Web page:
LISTERIOSIS OUTBREAK IN SOUTH AFRICA RESULTS IN 36 DEATHS SO FAR

PRETORIA, The South African government says it is investigating an outbreak of Listeriosis in the country which has caused the deaths of 36 people so far, says

Health Minister Dr Aaron Motsoaledi.

He told a media briefing there Tuesday that the source of the outbreak is likely to be a food product consumed by people across all socio-economic groups. The Centre for Disease Control and Prevention describes Listeriosis as a serious, but treatable and preventable disease caused by the bacterium, Listeria monocytogenes.

The bacteria is found in soil, water and vegetation. Animal products and fresh produce such as fruits and vegetables can be contaminated from these sources.

Although anyone can get Listeriosis, those at high risk of developing the disease include newborn babies, the elderly, pregnant women, persons with weak immunity such as HIV, diabetes, cancer, chronic liver or kidney disease patients. The age groups most affected are neonates — those in the first 28 days of life — and the age group 15 to 49 years. These two groups comprise 70 per cent of all cases.

From Jan 1 to Nov 29, 2017, a total of 557 laboratory-confirmed Listeriosis cases have been reported across South Africa. Most cases have been reported from Gauteng Province with 345 (62 per cent) cases, followed by Western Cape Province with 71 cases and KwaZulu-Natal Provincewith 37 cases. The remaining 18 per cent of cases is distributed in the remaining six provinces.

Out of 557 cases, we are certain of the final outcome for 70 cases. Of these 70 cases, 36 persons have died, Motsoaledi said.

Of the 557 laboratory confirmed cases, 34 per cent were from the private health facilities, and 66 per cent were from public health facilities.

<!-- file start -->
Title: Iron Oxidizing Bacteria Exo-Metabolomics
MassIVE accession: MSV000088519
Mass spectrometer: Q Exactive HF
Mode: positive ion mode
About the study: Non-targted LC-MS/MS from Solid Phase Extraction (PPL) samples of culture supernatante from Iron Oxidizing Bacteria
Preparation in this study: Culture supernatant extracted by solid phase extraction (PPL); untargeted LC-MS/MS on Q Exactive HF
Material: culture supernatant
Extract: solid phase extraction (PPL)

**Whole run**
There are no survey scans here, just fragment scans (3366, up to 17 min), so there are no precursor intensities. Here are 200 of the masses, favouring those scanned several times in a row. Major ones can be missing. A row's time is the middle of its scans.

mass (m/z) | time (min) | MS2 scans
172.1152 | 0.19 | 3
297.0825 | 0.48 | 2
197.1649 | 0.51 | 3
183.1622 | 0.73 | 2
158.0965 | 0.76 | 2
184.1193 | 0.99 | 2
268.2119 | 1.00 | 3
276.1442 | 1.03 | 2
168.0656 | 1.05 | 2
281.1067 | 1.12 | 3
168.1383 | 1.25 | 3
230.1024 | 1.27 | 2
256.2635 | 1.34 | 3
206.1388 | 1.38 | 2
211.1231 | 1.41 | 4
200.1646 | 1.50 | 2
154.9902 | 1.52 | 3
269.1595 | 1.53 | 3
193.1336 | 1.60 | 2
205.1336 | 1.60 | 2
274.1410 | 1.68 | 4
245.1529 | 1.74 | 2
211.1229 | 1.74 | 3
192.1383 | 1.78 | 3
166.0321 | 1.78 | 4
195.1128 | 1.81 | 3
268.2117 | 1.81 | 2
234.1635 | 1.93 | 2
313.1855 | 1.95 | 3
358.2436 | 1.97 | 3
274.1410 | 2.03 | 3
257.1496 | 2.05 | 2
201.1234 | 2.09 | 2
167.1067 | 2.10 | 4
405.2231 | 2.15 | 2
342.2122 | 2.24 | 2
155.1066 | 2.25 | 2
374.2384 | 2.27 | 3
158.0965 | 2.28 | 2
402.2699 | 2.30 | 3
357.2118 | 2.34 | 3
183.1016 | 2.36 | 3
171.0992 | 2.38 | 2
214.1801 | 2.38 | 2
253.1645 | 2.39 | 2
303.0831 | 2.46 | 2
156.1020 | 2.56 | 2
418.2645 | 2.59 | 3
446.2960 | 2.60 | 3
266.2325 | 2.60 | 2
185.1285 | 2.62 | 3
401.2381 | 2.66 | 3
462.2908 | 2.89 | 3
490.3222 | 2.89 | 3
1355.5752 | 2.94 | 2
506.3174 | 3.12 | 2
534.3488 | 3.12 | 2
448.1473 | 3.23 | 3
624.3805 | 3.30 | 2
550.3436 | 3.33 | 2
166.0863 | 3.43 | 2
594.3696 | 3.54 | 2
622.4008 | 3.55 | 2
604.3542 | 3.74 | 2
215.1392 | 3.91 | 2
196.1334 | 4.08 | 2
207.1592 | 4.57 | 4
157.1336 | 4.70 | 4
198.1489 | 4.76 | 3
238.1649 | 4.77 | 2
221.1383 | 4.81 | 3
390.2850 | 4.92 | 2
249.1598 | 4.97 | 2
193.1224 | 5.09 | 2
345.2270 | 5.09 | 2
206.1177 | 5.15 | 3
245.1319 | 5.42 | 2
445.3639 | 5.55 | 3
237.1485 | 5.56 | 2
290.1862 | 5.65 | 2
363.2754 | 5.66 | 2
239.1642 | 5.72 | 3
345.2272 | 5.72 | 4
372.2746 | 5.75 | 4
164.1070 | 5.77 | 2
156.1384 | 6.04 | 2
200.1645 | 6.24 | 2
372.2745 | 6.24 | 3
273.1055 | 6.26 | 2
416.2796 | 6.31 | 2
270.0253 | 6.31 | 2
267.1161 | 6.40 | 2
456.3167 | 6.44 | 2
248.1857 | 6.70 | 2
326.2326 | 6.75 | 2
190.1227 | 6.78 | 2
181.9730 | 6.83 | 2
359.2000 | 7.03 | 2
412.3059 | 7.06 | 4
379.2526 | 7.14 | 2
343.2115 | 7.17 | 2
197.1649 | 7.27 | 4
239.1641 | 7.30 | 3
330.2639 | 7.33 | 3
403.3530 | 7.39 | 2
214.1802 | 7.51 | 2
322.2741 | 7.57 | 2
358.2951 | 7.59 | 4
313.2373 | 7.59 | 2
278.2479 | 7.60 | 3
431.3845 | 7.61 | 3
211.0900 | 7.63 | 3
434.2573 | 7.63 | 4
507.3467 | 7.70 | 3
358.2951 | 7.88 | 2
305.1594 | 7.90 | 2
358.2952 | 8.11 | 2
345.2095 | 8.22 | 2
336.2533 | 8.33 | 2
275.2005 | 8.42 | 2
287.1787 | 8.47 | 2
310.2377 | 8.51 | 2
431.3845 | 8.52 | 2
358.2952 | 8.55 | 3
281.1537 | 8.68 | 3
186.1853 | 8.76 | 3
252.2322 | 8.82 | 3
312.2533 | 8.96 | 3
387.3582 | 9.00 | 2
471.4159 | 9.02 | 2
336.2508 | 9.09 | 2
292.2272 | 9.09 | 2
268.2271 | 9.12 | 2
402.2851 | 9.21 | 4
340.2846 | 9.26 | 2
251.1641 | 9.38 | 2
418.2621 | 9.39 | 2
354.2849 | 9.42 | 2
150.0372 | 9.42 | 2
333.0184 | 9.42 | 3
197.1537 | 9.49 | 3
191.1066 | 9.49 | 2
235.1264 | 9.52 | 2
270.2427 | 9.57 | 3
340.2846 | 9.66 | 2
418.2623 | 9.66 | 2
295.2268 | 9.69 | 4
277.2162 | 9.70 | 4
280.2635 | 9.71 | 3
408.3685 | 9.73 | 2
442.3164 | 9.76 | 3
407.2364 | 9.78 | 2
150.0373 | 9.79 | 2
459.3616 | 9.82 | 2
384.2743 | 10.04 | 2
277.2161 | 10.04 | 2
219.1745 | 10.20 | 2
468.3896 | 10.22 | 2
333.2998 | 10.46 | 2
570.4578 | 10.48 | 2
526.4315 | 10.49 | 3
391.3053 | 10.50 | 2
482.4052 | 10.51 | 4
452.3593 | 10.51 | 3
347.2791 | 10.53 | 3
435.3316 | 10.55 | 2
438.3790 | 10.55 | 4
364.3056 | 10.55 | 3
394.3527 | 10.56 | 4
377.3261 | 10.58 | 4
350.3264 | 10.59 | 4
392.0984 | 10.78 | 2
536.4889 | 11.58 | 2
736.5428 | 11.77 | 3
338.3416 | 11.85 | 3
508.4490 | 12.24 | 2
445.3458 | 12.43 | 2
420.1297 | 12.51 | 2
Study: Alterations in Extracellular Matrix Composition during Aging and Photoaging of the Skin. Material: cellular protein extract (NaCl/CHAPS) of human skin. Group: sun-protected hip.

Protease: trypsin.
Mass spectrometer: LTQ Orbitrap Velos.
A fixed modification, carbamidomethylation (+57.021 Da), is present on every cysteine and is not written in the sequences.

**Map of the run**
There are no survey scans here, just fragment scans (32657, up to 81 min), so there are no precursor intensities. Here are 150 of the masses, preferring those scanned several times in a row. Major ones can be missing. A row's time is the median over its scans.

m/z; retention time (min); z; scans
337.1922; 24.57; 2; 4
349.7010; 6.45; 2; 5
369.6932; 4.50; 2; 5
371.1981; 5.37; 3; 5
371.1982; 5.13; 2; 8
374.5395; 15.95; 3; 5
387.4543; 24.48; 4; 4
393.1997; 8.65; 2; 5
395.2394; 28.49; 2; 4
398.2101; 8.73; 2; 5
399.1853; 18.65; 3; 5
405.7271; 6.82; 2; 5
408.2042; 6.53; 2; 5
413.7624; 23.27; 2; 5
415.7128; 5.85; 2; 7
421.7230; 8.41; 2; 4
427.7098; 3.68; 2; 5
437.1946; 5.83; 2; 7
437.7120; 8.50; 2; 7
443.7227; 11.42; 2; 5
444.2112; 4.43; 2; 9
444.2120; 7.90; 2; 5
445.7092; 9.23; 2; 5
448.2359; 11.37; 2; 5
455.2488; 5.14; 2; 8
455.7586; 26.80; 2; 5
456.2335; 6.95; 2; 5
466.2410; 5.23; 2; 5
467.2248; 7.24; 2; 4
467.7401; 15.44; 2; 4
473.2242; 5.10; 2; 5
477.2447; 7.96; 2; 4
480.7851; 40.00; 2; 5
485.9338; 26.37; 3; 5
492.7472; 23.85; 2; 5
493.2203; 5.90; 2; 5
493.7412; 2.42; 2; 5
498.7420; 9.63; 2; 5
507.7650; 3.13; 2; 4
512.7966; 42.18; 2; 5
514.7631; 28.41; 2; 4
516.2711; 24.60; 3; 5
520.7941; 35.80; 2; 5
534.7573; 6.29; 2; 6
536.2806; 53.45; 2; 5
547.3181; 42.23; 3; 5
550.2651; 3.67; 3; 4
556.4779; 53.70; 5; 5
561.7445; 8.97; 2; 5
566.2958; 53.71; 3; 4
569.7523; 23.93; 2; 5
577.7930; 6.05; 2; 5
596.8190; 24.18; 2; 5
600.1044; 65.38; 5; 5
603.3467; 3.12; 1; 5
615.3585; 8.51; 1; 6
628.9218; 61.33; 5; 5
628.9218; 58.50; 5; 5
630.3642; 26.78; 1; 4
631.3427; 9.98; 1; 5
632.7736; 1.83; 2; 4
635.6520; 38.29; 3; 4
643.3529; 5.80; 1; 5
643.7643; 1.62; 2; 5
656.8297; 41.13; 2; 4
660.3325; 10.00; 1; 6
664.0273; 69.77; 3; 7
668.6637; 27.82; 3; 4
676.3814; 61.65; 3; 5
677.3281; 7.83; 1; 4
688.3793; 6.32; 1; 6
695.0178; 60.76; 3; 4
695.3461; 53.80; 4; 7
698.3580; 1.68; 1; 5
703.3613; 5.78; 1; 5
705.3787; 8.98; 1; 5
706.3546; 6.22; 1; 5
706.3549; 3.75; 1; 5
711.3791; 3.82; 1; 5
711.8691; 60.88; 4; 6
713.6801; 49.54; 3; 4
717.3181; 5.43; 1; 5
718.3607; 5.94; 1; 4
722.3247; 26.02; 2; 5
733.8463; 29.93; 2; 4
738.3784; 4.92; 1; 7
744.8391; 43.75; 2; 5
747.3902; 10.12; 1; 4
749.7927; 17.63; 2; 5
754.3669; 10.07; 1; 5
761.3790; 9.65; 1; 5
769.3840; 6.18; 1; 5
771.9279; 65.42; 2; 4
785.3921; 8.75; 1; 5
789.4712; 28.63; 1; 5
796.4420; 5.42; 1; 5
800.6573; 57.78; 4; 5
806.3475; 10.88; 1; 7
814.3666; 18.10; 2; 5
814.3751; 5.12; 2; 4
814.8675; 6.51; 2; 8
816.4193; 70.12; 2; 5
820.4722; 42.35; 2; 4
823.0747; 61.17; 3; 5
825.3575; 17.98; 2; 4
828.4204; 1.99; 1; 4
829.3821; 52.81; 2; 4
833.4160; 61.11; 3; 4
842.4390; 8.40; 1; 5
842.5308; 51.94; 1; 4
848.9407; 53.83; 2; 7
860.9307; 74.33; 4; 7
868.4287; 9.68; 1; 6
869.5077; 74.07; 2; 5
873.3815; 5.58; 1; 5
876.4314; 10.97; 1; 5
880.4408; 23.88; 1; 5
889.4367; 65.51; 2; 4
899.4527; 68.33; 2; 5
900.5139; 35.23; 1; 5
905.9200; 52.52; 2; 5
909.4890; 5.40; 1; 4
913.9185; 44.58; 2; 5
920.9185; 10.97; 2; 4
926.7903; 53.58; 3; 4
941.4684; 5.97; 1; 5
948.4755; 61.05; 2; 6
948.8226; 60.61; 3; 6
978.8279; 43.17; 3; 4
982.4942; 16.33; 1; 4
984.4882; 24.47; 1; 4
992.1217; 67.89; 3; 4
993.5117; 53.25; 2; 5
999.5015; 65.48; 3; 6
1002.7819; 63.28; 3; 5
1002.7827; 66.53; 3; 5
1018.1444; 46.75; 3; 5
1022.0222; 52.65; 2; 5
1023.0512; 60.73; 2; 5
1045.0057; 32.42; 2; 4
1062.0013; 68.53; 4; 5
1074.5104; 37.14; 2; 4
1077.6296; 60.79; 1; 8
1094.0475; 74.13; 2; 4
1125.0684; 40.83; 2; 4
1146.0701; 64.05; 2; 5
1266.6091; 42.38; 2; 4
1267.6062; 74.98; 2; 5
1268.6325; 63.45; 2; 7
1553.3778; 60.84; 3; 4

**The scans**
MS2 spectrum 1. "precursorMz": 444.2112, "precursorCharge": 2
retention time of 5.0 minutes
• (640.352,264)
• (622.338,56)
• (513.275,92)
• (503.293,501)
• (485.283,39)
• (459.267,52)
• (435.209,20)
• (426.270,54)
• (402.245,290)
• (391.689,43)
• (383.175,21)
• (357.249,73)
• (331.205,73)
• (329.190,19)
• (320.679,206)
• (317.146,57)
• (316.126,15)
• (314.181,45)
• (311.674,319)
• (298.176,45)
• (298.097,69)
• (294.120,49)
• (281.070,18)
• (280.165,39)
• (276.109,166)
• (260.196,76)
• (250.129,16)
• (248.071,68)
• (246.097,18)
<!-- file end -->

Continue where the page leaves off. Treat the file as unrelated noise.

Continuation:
Given that only 17 per cent of South Africans use private health facilities, this proportion of cases from private health facilities is too high. This indicates that the source of the outbreak is likely to be a food product that is widely distributed and consumed by people across all socio-economic groups, said the Minister.

He added that while Listeriosis is a serious disease, it can be treated with antibiotics. Infection with listeria may result in: flu-like illness with diarrhoea including fever, general body pains, vomiting and weakness; infection of the blood stream which is called septicaemia;

and meningoencephalitis (infection of the brain).

Generally there are four possible sources of Listeriosis — directly at origin for example a farm, a food processing plant, a retail outlet and food preparation at home.

Motsoaledi believed for this particular outbreak the most likely possible source is contaminated food at the origin, for example at farms as well as food processing plants.

However, investigations into the real cause of the outbreak are underway. The source of this outbreak is currently being investigated, and all the stakeholders are cooperating with the investigation led by the National Institute for Communicable Diseases (NICD).

Environmental Health Officers are following up diagnosed cases and are visiting their homes to sample food where available.

There are 23 private food tasting laboratories that are accredited by South African National Accreditation System which reports to the Department of Trade and Industry. These laboratories have been requested to provide data on Listeria to date as well as to provide isolates to the National Institute for Communicable Diseases.

So far, two have voluntarily submitted isolates from food samples.

In addition to this, five food and laboratory associations have also been requested to provide information to their members that have been testing for Listeria. These are the South African Meat Processors Association, South African Milk Processors Association, Milk South Africa, Consumer Goods Council and the National Laboratory Association.

Source: NAM NEWS NETWORK